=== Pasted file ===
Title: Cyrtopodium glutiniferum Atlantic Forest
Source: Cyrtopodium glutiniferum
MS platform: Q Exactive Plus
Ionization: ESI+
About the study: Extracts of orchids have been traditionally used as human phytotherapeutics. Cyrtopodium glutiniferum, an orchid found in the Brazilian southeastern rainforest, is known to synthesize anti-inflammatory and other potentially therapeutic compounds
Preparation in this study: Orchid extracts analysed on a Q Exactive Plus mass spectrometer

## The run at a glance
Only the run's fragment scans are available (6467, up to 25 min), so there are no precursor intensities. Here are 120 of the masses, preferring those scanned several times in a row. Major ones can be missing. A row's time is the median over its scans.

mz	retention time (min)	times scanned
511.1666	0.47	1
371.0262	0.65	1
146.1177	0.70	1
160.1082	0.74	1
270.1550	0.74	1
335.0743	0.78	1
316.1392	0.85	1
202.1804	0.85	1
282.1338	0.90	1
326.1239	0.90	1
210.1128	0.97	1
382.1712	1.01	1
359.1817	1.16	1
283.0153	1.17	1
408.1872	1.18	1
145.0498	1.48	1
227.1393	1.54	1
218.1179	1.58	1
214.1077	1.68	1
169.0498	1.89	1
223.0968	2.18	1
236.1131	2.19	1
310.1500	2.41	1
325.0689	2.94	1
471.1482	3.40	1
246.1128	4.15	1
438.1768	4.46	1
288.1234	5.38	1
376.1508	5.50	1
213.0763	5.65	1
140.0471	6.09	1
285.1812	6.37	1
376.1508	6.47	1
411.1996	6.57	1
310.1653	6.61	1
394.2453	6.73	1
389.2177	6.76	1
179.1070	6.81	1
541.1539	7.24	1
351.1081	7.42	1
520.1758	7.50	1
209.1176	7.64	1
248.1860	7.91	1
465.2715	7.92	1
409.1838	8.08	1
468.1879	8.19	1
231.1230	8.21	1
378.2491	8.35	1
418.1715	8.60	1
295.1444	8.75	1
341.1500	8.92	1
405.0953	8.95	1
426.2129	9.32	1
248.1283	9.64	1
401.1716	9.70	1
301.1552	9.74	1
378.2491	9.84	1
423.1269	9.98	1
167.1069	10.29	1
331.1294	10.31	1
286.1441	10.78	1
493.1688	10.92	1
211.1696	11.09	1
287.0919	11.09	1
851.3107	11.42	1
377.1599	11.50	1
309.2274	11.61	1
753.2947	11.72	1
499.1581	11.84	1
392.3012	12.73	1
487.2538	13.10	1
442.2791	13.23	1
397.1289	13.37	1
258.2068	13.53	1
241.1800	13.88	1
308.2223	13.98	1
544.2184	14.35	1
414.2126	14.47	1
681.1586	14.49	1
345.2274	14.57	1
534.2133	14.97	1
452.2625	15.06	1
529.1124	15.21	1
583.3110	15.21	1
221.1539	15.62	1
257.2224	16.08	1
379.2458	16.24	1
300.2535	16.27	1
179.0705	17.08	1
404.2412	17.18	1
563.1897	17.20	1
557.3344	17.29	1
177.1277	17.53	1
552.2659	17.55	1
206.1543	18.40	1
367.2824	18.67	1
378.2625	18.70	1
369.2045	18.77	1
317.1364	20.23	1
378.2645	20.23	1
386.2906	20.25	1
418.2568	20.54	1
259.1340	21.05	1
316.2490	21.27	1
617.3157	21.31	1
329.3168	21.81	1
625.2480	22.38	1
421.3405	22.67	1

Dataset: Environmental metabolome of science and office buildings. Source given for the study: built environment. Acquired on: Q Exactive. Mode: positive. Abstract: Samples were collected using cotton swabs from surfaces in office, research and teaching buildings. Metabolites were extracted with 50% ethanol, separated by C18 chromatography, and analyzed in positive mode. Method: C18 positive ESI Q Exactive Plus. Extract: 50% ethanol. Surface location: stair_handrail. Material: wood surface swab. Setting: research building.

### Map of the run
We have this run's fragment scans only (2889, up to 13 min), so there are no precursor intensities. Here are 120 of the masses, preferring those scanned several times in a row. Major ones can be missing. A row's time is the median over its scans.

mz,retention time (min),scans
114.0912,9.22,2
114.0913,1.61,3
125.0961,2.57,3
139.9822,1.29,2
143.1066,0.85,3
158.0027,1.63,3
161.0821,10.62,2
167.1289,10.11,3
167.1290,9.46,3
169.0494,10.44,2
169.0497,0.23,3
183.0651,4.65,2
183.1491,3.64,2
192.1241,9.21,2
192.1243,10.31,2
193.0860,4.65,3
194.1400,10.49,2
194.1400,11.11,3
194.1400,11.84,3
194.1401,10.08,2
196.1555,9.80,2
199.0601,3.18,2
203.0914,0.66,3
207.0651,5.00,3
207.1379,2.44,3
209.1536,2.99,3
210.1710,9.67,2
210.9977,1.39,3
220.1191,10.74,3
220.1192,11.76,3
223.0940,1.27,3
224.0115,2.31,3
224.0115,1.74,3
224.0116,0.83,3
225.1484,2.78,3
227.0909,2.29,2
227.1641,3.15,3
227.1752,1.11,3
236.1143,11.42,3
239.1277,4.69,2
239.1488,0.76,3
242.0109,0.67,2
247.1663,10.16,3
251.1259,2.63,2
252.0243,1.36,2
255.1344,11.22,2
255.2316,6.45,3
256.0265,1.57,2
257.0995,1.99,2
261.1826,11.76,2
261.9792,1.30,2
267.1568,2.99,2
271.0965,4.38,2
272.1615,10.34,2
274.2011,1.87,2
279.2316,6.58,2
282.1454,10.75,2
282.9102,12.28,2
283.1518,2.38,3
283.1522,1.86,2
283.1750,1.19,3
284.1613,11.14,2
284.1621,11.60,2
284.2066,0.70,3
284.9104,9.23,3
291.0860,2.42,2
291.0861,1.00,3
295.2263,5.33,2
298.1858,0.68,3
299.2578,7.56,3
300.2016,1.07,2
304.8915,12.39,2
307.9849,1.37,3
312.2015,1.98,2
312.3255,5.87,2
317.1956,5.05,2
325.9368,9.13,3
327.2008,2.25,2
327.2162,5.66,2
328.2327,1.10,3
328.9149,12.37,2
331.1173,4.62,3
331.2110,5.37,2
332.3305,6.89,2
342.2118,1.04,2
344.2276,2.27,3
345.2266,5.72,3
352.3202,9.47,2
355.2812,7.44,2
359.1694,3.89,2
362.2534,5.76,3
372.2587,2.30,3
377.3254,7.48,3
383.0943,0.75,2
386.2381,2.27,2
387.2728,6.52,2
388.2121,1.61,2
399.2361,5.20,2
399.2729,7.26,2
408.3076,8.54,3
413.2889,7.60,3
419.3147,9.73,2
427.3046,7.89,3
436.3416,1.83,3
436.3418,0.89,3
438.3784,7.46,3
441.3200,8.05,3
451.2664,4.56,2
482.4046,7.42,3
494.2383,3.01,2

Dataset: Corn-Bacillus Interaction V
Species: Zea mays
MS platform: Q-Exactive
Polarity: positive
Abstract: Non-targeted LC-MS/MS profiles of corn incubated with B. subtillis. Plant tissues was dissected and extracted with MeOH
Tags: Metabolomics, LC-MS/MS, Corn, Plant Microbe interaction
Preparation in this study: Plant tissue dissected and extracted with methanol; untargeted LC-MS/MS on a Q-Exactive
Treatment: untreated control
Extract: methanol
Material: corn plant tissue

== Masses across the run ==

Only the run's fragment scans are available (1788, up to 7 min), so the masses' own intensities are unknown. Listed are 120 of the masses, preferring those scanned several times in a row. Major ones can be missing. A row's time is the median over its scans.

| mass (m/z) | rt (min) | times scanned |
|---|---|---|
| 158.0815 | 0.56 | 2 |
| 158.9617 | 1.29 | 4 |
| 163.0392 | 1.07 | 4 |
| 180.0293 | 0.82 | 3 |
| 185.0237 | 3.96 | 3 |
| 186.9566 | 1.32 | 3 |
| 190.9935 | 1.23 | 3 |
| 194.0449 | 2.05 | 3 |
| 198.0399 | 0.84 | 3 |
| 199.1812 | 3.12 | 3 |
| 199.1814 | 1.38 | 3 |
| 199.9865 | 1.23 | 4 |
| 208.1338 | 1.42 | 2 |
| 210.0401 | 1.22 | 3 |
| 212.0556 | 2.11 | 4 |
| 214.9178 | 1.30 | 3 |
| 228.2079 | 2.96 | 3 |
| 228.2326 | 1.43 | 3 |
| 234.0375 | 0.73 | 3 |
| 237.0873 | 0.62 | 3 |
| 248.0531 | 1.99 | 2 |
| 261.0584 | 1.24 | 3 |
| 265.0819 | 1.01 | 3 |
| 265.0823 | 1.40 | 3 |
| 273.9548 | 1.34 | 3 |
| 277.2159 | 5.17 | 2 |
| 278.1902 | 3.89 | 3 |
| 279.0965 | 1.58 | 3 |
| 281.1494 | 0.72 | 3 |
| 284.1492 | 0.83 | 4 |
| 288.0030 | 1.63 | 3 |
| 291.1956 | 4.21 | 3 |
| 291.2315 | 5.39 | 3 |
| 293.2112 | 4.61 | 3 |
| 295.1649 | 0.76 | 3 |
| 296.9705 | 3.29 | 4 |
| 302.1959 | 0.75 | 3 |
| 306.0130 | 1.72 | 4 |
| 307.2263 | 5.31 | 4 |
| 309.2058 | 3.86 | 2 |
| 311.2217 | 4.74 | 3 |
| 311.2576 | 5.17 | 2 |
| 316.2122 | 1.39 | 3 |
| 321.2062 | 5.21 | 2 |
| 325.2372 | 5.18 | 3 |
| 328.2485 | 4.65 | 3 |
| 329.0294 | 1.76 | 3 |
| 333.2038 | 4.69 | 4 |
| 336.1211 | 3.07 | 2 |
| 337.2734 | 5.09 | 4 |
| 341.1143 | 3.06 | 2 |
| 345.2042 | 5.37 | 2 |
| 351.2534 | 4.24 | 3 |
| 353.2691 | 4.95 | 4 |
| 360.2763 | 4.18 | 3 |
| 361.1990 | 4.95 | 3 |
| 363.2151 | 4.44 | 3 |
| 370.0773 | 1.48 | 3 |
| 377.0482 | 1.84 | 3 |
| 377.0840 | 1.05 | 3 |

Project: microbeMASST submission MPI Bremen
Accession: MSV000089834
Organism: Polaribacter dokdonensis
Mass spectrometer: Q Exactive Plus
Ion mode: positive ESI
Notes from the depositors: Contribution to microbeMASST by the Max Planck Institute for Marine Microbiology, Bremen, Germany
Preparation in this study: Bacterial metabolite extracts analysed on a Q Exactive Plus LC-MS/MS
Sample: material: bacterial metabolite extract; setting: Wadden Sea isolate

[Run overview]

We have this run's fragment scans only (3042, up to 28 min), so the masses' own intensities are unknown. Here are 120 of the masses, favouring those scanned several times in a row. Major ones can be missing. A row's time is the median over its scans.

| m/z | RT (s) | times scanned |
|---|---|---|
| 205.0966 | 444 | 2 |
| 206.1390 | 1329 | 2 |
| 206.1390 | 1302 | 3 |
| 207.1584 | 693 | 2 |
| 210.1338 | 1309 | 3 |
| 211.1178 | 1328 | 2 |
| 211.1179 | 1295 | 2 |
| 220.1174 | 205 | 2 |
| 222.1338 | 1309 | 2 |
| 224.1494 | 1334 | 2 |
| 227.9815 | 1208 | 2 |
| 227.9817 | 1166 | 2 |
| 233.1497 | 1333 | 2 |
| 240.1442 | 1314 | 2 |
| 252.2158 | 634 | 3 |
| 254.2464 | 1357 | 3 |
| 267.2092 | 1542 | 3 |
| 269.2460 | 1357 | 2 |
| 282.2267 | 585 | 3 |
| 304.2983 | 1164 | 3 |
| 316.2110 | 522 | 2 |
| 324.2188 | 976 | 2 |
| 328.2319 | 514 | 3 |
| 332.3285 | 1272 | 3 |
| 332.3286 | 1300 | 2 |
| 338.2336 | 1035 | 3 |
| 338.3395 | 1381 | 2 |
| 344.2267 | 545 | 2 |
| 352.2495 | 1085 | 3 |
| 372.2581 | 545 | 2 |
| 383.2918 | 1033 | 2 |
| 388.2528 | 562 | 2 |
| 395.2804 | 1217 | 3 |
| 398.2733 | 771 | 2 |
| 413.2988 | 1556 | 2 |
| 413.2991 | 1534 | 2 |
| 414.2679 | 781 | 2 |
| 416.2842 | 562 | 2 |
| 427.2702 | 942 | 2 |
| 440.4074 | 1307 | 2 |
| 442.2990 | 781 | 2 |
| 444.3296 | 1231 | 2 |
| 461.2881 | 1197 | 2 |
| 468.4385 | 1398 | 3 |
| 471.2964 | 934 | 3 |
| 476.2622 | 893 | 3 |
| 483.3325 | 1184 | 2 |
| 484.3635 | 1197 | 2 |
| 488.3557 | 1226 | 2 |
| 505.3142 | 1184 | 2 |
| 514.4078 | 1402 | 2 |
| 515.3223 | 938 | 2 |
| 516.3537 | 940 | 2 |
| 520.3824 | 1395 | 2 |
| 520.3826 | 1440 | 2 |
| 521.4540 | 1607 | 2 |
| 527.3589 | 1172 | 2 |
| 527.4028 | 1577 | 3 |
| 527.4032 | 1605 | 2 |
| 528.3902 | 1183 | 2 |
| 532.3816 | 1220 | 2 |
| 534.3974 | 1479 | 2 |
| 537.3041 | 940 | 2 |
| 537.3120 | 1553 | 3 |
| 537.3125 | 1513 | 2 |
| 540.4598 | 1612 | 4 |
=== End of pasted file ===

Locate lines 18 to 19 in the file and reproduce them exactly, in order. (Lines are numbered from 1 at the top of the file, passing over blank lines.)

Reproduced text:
282.1338	0.90	1
326.1239	0.90	1